Limon Dance Company
Celebrating Its 70th Year at Jacob's Pillow.
By: Charles Giuliano - Aug 13, 2018
Limon Dance Company
Ted Shawn Theatre
Jacob’s Pillow Dance
August 8-12, 2018
Founders: Jose Limon and Doris Humphrey
Artistic Director, Colin Connor
Executive director, Juan Jose Escalante
Legacy director, Carla Maxwell
Dancers: Jacqueline Bulnes, Terrence D.M. Diable, Angela Falk, Tanner Myles Huseman, David Glista, Logan Frances Kruger, Alex McBride, Brenna Monroe-Cook, Jesse Obremski, Frances Samson, Savannah Spratt, Mark Willis
Choreography, Jose Limon
Staging, Gary Masters and Colin Connor
Music, Bach “Chaconne from Partita # 2 in D Minor for unaccompanied violin”
Video: Limon at Ted Shawn Theatre in 1948
Choreography, Colin Connor
Music, Philip Glass “Violin Concerto #1, Ist Movement”
Lighting, DK Kroth executed by Christopher Chambers
Costumes, Colin Connor and Keiko Voltaire
The Moor’s Pavane (1949)
Choreography, Jose Limon
Staging and direction, Carla Maxwell
Music, Henry Purcell arrangement by Simon Sadoff
Lighting, Steve Woods, executed by Christopher Chambers
Costumes, Pauline Lawrence
Night Light (2014)
Choreography, Kate Weare
Staging and direction, Kate Weare, Douglas Gillespie and Rita Steinberg
Costumes, Fritz Masten
Music, “A Song for Mike Kelly” from Victoire-Cathedral City, “Passacaglia for unaccompanied violin” from Heinrich Ignaz Franz Biber’s The Rosary Sonatas
Suite from a Choreographic Offering (for Doris Humphrey 1964)
Choreography, Jose Limon
Staging and direction, Kurt Douglas
Music, Bach “A Musical Offering”
The Mexican born dancer and choreographer, Jose Limon (1908-1972) founded the company that bears his name in 1946. Initially he asked Doris Humphrey to work with him as artistic director.
He came late to dance initially moving to New York to pursue sculpture. Through training with Humphrey and Charles Weidman he developed the renowned Limon Technique.
The company’s website described it as “divided among various physical extremes: fall and recovery, rebound, weight, suspension, succession and isolation. These ideas can be illustrated in the way a dancer uses the floor as a place from which to rise, return to and then rise from again. The way a dancer explores the range of movement between the one extreme of freedom from gravity and the other of falling into it; for example, the moment of suspension just as the body is at the top of a leap, and the moment the body had fallen completely back to the earth. There are many words and ideas that are immediately associated with the Limón technique, i.e. its humanism, its use of breath, musicality, lyricism and its dramatic qualities; however, the overwhelming consensus is that through the movement is always demonstrated some physical expression of the human spirit.”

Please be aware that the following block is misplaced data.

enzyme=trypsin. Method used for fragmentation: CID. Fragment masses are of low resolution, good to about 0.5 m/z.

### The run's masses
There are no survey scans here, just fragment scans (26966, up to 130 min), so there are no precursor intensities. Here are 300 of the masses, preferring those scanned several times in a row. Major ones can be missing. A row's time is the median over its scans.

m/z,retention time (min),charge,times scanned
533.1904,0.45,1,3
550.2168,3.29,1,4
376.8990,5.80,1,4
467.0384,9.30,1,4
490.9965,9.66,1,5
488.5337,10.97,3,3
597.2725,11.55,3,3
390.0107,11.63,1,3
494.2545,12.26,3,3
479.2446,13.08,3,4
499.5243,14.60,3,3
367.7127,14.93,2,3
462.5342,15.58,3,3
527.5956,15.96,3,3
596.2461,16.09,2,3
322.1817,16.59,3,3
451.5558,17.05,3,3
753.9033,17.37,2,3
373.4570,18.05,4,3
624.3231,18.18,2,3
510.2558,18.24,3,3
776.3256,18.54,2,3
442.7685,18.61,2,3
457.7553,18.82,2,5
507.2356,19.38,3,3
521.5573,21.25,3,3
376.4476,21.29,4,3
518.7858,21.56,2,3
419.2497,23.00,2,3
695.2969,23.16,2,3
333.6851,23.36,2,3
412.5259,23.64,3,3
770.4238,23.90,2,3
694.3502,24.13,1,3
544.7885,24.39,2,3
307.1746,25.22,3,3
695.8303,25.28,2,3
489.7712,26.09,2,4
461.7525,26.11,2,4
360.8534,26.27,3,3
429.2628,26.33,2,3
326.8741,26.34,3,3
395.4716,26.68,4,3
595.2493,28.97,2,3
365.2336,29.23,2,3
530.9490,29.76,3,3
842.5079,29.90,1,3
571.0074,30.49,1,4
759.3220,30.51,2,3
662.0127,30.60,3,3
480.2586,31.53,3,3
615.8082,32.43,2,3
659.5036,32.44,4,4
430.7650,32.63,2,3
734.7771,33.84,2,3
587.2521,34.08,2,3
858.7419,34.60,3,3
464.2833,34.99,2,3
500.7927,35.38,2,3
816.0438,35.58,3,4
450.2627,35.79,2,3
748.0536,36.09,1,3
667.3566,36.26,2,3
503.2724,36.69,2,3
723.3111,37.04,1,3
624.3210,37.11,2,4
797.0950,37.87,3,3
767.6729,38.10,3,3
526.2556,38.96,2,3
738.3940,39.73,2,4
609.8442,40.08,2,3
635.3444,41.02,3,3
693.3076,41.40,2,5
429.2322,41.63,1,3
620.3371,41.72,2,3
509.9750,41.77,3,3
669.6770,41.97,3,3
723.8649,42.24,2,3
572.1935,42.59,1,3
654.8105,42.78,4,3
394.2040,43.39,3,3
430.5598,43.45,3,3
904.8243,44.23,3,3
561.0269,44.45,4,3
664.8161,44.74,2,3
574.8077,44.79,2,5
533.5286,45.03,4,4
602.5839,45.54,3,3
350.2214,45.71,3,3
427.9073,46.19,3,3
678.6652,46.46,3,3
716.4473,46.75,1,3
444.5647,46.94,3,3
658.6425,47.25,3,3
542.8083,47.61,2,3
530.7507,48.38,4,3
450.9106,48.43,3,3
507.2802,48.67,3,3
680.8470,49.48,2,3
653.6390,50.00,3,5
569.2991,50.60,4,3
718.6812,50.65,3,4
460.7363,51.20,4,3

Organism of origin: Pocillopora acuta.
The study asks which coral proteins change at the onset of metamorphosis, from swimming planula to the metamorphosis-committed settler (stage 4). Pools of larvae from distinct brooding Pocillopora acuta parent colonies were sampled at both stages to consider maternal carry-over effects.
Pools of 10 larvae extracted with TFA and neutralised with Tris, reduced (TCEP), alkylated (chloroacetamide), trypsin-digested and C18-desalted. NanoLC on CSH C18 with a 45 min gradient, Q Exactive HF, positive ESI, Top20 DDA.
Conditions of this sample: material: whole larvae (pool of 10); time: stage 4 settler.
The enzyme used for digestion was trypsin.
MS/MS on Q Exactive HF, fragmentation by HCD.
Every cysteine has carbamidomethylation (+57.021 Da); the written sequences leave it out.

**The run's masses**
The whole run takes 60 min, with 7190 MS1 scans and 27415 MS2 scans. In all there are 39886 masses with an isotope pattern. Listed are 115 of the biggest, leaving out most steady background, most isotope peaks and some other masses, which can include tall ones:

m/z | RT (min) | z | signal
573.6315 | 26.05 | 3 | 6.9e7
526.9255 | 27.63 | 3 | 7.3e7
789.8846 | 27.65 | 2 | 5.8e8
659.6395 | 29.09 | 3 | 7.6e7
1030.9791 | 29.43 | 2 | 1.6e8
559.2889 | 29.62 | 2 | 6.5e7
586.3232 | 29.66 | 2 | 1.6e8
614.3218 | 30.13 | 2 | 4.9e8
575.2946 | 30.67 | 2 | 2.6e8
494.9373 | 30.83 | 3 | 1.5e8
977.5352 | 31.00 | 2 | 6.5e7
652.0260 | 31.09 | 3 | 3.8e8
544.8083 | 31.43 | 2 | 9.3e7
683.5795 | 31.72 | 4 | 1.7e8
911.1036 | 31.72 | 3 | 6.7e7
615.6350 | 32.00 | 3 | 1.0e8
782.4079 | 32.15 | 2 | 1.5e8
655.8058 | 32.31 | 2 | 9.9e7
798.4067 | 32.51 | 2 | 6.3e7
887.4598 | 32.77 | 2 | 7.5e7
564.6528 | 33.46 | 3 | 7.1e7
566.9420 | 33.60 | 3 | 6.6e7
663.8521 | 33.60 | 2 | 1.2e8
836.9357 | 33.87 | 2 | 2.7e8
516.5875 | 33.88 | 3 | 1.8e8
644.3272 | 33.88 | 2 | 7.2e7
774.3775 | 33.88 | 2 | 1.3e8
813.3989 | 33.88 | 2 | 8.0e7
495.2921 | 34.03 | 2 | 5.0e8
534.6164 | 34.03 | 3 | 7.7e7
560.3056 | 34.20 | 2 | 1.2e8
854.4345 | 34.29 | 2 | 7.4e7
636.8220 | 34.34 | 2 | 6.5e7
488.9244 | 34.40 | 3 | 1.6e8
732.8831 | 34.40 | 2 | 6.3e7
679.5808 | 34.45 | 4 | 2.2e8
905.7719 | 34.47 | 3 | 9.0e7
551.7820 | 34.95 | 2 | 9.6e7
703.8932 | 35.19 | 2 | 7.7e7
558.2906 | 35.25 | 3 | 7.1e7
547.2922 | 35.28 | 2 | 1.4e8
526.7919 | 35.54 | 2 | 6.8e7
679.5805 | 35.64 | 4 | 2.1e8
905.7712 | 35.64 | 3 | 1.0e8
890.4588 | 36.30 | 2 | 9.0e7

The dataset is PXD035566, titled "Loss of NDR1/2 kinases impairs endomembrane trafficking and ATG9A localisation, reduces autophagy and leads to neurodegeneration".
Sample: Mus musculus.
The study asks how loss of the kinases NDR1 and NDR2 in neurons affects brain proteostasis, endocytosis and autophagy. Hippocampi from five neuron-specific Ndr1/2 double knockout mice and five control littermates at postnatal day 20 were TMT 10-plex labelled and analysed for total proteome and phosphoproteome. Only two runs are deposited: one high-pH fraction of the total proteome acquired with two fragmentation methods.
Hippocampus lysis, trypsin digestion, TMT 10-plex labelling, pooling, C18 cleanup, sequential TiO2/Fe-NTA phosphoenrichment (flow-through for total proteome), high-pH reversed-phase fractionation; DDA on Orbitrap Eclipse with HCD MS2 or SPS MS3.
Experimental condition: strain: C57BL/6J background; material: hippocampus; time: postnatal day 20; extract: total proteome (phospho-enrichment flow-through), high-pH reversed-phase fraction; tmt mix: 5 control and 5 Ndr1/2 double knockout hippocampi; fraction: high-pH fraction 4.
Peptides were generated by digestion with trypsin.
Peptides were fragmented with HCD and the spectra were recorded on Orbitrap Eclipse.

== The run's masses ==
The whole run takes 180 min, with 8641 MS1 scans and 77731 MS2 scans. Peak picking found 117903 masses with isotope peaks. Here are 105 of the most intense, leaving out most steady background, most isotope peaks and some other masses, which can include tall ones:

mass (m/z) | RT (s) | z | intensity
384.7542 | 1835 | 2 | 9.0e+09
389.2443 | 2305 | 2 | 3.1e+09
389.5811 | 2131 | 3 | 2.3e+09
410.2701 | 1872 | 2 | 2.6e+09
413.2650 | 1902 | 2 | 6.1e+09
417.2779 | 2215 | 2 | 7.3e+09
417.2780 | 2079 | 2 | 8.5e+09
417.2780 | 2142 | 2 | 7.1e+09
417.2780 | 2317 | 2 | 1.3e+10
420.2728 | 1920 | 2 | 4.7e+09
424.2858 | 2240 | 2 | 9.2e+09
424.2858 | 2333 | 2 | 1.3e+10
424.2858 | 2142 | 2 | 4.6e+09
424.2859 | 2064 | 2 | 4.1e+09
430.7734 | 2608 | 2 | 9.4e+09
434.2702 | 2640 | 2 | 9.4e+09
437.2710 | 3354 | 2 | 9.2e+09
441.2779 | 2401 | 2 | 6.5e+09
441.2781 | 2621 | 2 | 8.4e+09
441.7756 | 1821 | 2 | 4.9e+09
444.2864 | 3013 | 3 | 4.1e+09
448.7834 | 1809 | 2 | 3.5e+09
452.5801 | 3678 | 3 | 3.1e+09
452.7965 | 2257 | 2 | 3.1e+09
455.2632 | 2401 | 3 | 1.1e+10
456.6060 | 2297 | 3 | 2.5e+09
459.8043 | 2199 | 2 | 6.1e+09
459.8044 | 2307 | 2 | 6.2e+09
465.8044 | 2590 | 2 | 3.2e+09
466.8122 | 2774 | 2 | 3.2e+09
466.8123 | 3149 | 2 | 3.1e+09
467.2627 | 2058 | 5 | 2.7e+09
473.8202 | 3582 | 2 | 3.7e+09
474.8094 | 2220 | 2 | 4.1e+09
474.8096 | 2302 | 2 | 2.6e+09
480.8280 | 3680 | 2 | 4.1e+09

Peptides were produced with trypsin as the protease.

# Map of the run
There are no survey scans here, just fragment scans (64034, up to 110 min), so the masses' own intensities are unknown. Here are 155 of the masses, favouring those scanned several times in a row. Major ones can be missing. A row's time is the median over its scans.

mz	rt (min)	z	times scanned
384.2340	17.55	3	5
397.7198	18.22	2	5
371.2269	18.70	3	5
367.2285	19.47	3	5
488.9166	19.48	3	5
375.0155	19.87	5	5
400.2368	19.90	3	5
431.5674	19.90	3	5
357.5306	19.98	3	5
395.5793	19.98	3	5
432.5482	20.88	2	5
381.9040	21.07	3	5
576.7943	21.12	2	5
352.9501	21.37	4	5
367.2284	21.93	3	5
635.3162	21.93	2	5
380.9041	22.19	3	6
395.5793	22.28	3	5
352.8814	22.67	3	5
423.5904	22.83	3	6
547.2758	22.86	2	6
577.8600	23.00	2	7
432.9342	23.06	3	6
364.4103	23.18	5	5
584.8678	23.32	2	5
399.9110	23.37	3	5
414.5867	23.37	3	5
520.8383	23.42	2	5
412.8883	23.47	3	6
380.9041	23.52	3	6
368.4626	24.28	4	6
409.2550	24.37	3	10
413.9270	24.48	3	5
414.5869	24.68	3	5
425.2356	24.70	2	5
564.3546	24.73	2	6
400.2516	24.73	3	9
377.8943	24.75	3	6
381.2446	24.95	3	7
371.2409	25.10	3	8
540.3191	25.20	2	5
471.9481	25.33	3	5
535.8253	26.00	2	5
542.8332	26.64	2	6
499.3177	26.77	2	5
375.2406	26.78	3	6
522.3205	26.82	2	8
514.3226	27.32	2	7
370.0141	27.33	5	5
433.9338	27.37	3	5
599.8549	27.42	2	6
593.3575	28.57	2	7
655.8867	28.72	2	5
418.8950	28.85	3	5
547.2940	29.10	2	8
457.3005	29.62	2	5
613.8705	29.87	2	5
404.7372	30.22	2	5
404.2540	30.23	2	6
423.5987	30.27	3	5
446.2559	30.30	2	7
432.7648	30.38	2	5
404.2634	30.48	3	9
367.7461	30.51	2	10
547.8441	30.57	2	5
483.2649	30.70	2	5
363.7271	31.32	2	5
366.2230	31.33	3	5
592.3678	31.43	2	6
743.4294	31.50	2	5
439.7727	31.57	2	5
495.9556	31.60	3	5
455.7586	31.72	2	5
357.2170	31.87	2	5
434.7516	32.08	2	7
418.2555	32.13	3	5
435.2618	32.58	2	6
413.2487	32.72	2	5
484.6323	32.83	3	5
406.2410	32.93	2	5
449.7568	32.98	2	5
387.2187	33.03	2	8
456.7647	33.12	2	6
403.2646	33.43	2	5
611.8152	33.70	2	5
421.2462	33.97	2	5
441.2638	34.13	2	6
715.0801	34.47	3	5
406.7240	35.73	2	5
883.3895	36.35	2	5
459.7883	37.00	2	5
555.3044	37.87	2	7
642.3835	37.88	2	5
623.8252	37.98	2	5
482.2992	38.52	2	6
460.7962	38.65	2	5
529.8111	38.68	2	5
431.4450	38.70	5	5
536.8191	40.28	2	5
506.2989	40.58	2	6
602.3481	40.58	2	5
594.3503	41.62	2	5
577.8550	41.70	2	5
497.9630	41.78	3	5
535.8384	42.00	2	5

Now in its second year under Colin Connor, the company’s fifth artistic director, there was a 70th anniversary celebration this past week at Jacob’s Pillow. They presented a diverse program with three works by Limon, one by Connor and another by Kate Weare.
While rooted in Limon’s legacy and technique the company extends into contemporary choreography. During a career cut short by cancer he created some 90 works of which what a critic describes as a “baker’s dozen” are most performed. His four hander “The Moor’s Pavane” (1949) based on Shakespeare’s “Othello” is an icon of modern dance. It is the work by Limon most often performed by other companies.
When Limon performed the solo “Chaconne” at Pillow in 1948 it was filmed by Ted Shawn. The barn door was opened and Shawn captured the dance with natural light filming from the woods.
Shawn and his partner Ruth St. Denis were hoarders leaving the company with an enormous archive of costumes, films, photographs, posters and memorabilia.
They are the subject of a remarkable exhibition “Dance We Must, Treasures from Jacob’s Pillow: 1906 to 1940.” Some 350 objects remain on view at the Williams College Museum of Art through November 11, 2018.
The museum states that “WCMA and Jacob’s Pillow are jointly undertaking a project to conserve, research, and fully catalogue these archival materials. The elaborate costumes of St. Denis, Denishawn, and the Men Dancers, some of which date to the early 1900s, are emerging from the original company touring trunks for the first time in decades.”
Providing a spectacular beginning to the program we see a brief projection of Limon performing “Chaconne.” The film is silent but we view him dancing in sync to a recording of Bach’s “Chaconne from Partita # 2 in D Minor for unaccompanied violin.”
There is the feeling of a séance as the spirit of Limon hovers over the very space where he performed decades ago. It provides a brief but poignant and insightful glimpse of the essence of his style. There is a sense of gravity as the weight of his body informs slow, legato movements in sweeping reaches, bends and turns. We sense his control and command as the dance is conveyed from inner being to outward expression.